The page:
Techniques for Mastering Bollinger Bands: Trading Bollinger Bands like the Pros (Trend Following Mentor)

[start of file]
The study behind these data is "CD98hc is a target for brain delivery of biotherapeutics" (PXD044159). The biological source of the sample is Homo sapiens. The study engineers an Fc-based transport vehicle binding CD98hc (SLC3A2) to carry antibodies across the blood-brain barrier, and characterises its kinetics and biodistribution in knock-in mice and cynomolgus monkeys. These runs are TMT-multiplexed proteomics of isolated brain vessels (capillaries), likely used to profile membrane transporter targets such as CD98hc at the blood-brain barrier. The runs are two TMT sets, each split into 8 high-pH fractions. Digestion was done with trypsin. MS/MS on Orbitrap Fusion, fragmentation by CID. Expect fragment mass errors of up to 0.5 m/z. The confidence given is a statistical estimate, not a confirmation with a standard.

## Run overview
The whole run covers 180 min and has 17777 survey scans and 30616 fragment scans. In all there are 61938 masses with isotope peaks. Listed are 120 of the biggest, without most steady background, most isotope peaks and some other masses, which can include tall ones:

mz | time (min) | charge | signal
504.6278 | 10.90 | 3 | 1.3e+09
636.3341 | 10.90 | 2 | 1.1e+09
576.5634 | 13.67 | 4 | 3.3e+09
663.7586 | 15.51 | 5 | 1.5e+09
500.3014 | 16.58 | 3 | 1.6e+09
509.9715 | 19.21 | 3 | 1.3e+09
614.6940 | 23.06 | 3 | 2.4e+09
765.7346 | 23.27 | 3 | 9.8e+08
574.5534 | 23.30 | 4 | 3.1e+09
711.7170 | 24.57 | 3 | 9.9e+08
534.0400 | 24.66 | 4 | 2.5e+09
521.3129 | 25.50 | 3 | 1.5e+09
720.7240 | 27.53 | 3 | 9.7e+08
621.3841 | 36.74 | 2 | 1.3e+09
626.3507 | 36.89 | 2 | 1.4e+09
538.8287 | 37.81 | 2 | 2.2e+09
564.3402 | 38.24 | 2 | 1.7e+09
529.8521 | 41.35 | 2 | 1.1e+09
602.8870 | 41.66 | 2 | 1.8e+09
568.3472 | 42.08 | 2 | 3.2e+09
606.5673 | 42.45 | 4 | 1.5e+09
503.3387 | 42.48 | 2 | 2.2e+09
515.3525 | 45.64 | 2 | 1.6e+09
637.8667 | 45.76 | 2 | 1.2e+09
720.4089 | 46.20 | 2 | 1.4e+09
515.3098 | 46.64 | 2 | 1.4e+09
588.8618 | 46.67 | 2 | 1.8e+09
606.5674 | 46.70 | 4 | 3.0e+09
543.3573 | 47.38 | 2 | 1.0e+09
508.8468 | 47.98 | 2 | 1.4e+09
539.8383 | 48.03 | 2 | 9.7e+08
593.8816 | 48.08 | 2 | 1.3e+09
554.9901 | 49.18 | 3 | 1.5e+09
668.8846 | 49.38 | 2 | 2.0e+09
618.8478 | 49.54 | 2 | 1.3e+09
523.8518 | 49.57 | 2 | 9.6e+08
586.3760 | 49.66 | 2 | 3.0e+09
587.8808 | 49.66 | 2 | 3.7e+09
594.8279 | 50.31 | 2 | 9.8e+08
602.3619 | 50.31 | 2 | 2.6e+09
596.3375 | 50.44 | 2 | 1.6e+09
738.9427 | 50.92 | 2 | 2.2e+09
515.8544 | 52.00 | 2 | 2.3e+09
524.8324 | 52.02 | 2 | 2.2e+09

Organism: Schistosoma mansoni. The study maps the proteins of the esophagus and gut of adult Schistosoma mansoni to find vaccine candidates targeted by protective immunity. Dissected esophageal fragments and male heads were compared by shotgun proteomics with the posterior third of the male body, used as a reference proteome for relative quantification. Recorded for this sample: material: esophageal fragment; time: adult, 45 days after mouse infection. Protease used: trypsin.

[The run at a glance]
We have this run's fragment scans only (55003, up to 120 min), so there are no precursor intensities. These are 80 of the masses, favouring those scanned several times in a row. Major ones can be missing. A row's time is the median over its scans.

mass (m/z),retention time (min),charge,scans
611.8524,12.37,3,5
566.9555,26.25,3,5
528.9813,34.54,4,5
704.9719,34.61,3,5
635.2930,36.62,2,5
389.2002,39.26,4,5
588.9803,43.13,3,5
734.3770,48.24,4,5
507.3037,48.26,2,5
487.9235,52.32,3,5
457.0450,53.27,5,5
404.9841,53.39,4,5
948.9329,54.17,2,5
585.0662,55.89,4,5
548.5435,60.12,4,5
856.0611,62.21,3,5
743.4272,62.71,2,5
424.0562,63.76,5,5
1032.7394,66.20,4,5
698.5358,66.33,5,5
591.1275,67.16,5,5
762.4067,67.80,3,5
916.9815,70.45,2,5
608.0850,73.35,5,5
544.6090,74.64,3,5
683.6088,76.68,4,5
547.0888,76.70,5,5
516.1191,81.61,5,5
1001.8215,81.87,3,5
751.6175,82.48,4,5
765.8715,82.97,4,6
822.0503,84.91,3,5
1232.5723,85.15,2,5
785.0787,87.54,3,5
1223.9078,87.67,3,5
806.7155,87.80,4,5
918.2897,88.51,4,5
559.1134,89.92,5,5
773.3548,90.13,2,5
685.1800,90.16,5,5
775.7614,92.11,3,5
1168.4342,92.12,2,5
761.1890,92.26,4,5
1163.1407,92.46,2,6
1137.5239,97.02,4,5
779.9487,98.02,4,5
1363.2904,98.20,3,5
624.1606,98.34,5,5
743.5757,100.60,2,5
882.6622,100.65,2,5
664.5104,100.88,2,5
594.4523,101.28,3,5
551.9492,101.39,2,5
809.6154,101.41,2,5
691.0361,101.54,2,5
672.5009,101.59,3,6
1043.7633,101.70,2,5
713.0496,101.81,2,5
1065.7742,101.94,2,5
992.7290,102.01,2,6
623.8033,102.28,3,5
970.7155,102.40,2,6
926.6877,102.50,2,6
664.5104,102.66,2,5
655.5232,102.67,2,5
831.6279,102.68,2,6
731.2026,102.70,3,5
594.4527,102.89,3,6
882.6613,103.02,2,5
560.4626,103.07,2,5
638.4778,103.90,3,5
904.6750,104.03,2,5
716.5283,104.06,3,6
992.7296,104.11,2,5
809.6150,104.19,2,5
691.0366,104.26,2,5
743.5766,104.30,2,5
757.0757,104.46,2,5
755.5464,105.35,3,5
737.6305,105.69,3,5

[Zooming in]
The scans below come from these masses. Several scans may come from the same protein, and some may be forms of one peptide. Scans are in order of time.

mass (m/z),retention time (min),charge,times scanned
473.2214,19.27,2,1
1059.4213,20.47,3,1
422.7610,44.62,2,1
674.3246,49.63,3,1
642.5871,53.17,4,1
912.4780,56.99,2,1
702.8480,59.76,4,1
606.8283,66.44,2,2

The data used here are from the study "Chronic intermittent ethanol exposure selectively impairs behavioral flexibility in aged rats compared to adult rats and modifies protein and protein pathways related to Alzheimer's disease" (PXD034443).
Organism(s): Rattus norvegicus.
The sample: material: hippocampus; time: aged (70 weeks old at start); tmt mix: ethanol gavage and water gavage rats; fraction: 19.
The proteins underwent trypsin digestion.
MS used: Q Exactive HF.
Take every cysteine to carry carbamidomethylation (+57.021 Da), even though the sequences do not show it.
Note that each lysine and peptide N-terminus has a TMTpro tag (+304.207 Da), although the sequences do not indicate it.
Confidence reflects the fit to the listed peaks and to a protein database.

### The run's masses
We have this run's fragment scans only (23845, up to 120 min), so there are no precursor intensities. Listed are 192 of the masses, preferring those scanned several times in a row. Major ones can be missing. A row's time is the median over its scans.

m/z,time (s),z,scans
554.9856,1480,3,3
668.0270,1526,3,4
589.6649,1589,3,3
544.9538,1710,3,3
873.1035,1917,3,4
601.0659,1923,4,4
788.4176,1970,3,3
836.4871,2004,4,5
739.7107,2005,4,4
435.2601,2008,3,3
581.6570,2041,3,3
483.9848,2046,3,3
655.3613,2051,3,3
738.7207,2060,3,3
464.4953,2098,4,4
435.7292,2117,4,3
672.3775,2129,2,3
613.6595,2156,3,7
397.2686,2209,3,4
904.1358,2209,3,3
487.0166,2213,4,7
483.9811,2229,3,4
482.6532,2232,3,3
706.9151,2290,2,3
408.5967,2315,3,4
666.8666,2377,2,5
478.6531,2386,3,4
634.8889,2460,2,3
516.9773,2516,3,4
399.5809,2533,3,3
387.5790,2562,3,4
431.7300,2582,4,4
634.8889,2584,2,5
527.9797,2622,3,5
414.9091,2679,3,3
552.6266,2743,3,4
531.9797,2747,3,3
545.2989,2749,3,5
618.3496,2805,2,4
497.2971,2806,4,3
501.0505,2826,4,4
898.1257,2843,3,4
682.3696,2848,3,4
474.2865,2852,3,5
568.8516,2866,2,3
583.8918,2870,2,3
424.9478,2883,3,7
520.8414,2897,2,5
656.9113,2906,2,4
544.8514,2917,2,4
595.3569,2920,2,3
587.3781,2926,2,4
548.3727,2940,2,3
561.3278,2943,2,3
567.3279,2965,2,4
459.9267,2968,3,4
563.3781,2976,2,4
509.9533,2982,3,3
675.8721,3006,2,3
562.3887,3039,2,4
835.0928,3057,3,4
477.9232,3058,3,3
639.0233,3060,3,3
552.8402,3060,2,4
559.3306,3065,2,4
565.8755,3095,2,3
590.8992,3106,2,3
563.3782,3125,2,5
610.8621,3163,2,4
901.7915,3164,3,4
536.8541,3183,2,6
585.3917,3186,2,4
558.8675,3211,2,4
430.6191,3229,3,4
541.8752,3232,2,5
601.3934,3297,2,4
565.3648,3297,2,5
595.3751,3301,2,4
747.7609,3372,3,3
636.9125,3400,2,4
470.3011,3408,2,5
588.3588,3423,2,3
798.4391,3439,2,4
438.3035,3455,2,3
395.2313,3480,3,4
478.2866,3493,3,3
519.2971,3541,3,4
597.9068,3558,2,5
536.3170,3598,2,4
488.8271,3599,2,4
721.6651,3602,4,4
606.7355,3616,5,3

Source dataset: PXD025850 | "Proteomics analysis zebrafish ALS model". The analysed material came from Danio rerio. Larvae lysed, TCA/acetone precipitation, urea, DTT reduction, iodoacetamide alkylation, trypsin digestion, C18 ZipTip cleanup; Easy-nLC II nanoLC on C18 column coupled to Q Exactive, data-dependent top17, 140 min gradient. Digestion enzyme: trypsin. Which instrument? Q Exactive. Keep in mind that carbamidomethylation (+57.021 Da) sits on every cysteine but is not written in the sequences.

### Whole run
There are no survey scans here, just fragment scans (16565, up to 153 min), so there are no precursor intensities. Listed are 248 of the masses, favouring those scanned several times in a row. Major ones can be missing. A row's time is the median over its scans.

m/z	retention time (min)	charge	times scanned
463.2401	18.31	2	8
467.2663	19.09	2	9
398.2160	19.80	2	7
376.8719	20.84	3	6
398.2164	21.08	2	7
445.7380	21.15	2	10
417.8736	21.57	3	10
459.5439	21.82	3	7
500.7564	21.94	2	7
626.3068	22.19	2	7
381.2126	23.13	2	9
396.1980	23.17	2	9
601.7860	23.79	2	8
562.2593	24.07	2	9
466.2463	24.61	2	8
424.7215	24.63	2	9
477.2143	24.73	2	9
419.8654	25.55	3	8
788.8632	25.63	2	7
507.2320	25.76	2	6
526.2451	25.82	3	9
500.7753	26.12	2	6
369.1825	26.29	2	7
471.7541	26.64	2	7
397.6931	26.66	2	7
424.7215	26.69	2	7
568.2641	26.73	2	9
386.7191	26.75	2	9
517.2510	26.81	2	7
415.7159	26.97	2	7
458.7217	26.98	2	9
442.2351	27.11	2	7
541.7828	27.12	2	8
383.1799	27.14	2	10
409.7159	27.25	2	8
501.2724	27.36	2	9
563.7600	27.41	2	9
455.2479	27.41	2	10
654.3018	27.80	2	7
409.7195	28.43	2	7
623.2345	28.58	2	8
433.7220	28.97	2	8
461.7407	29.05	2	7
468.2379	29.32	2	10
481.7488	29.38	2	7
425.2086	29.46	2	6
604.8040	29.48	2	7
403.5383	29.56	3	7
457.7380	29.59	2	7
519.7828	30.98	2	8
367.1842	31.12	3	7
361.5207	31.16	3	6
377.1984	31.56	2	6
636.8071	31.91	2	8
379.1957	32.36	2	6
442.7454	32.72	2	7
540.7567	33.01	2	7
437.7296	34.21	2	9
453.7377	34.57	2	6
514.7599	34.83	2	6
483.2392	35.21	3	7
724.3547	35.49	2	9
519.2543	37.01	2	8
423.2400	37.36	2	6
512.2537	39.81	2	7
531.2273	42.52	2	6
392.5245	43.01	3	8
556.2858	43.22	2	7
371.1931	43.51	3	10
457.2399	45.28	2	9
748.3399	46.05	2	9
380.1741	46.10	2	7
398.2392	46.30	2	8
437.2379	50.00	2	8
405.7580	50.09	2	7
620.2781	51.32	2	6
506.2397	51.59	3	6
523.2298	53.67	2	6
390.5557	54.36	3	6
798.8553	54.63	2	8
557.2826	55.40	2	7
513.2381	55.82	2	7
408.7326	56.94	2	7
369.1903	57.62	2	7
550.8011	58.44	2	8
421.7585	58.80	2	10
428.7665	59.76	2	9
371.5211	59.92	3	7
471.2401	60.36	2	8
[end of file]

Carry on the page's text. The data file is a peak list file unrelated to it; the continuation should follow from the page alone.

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Table of Contents Introduction Day Trading Bollinger Bands Bollinger Bands with RSI Support & Resistance with Bollinger Bands Trend Breakouts with Bollinger Bands Trading Bollinger Bands in a Portfolio Following Trading Plan Risk & Money Management Hypothetical Example of a Portfolio Introduction John Bollinger developed the concept of Bollinger bands in the 1980s. Bollinger bands are volatility bands placed above and below a moving average with a multiple of a standard of deviation. The length of this moving average can vary depending on the time frame of the trader and the sensitivity. The standard for position sizing (daily bars) is generally 20 periods. However for day trading it is suggested to be much less. It can be as little as 10 periods. This is something the individual trader can test depending on their own personal preferences. Volatility is based on the standard deviation, which changes as volatility increases and decreases. The bands automatically widen when volatility increases and narrow when volatility decreases. The robustness of the Bollinger bands makes this indicator applicable to all time frames and all markets. The tightening of the bands is often used by traders as an early indication that the volatility is about to increase sharply. The closer the prices move to the upper band, the more overbought the market becomes, and the closer the prices move to the lower band, the more oversold the market becomes. However markets can stay overbought and oversold for long periods of time. In this short ebook we will discuss various ways in order to use Bollinger bands as far as 1. Day Trading using Bollinger Bands 2. Oversold & Overbought with RSI Reversals 3. Support and Resistance 4. Breakout Potentials 5. How to build a Trend Following Portfolio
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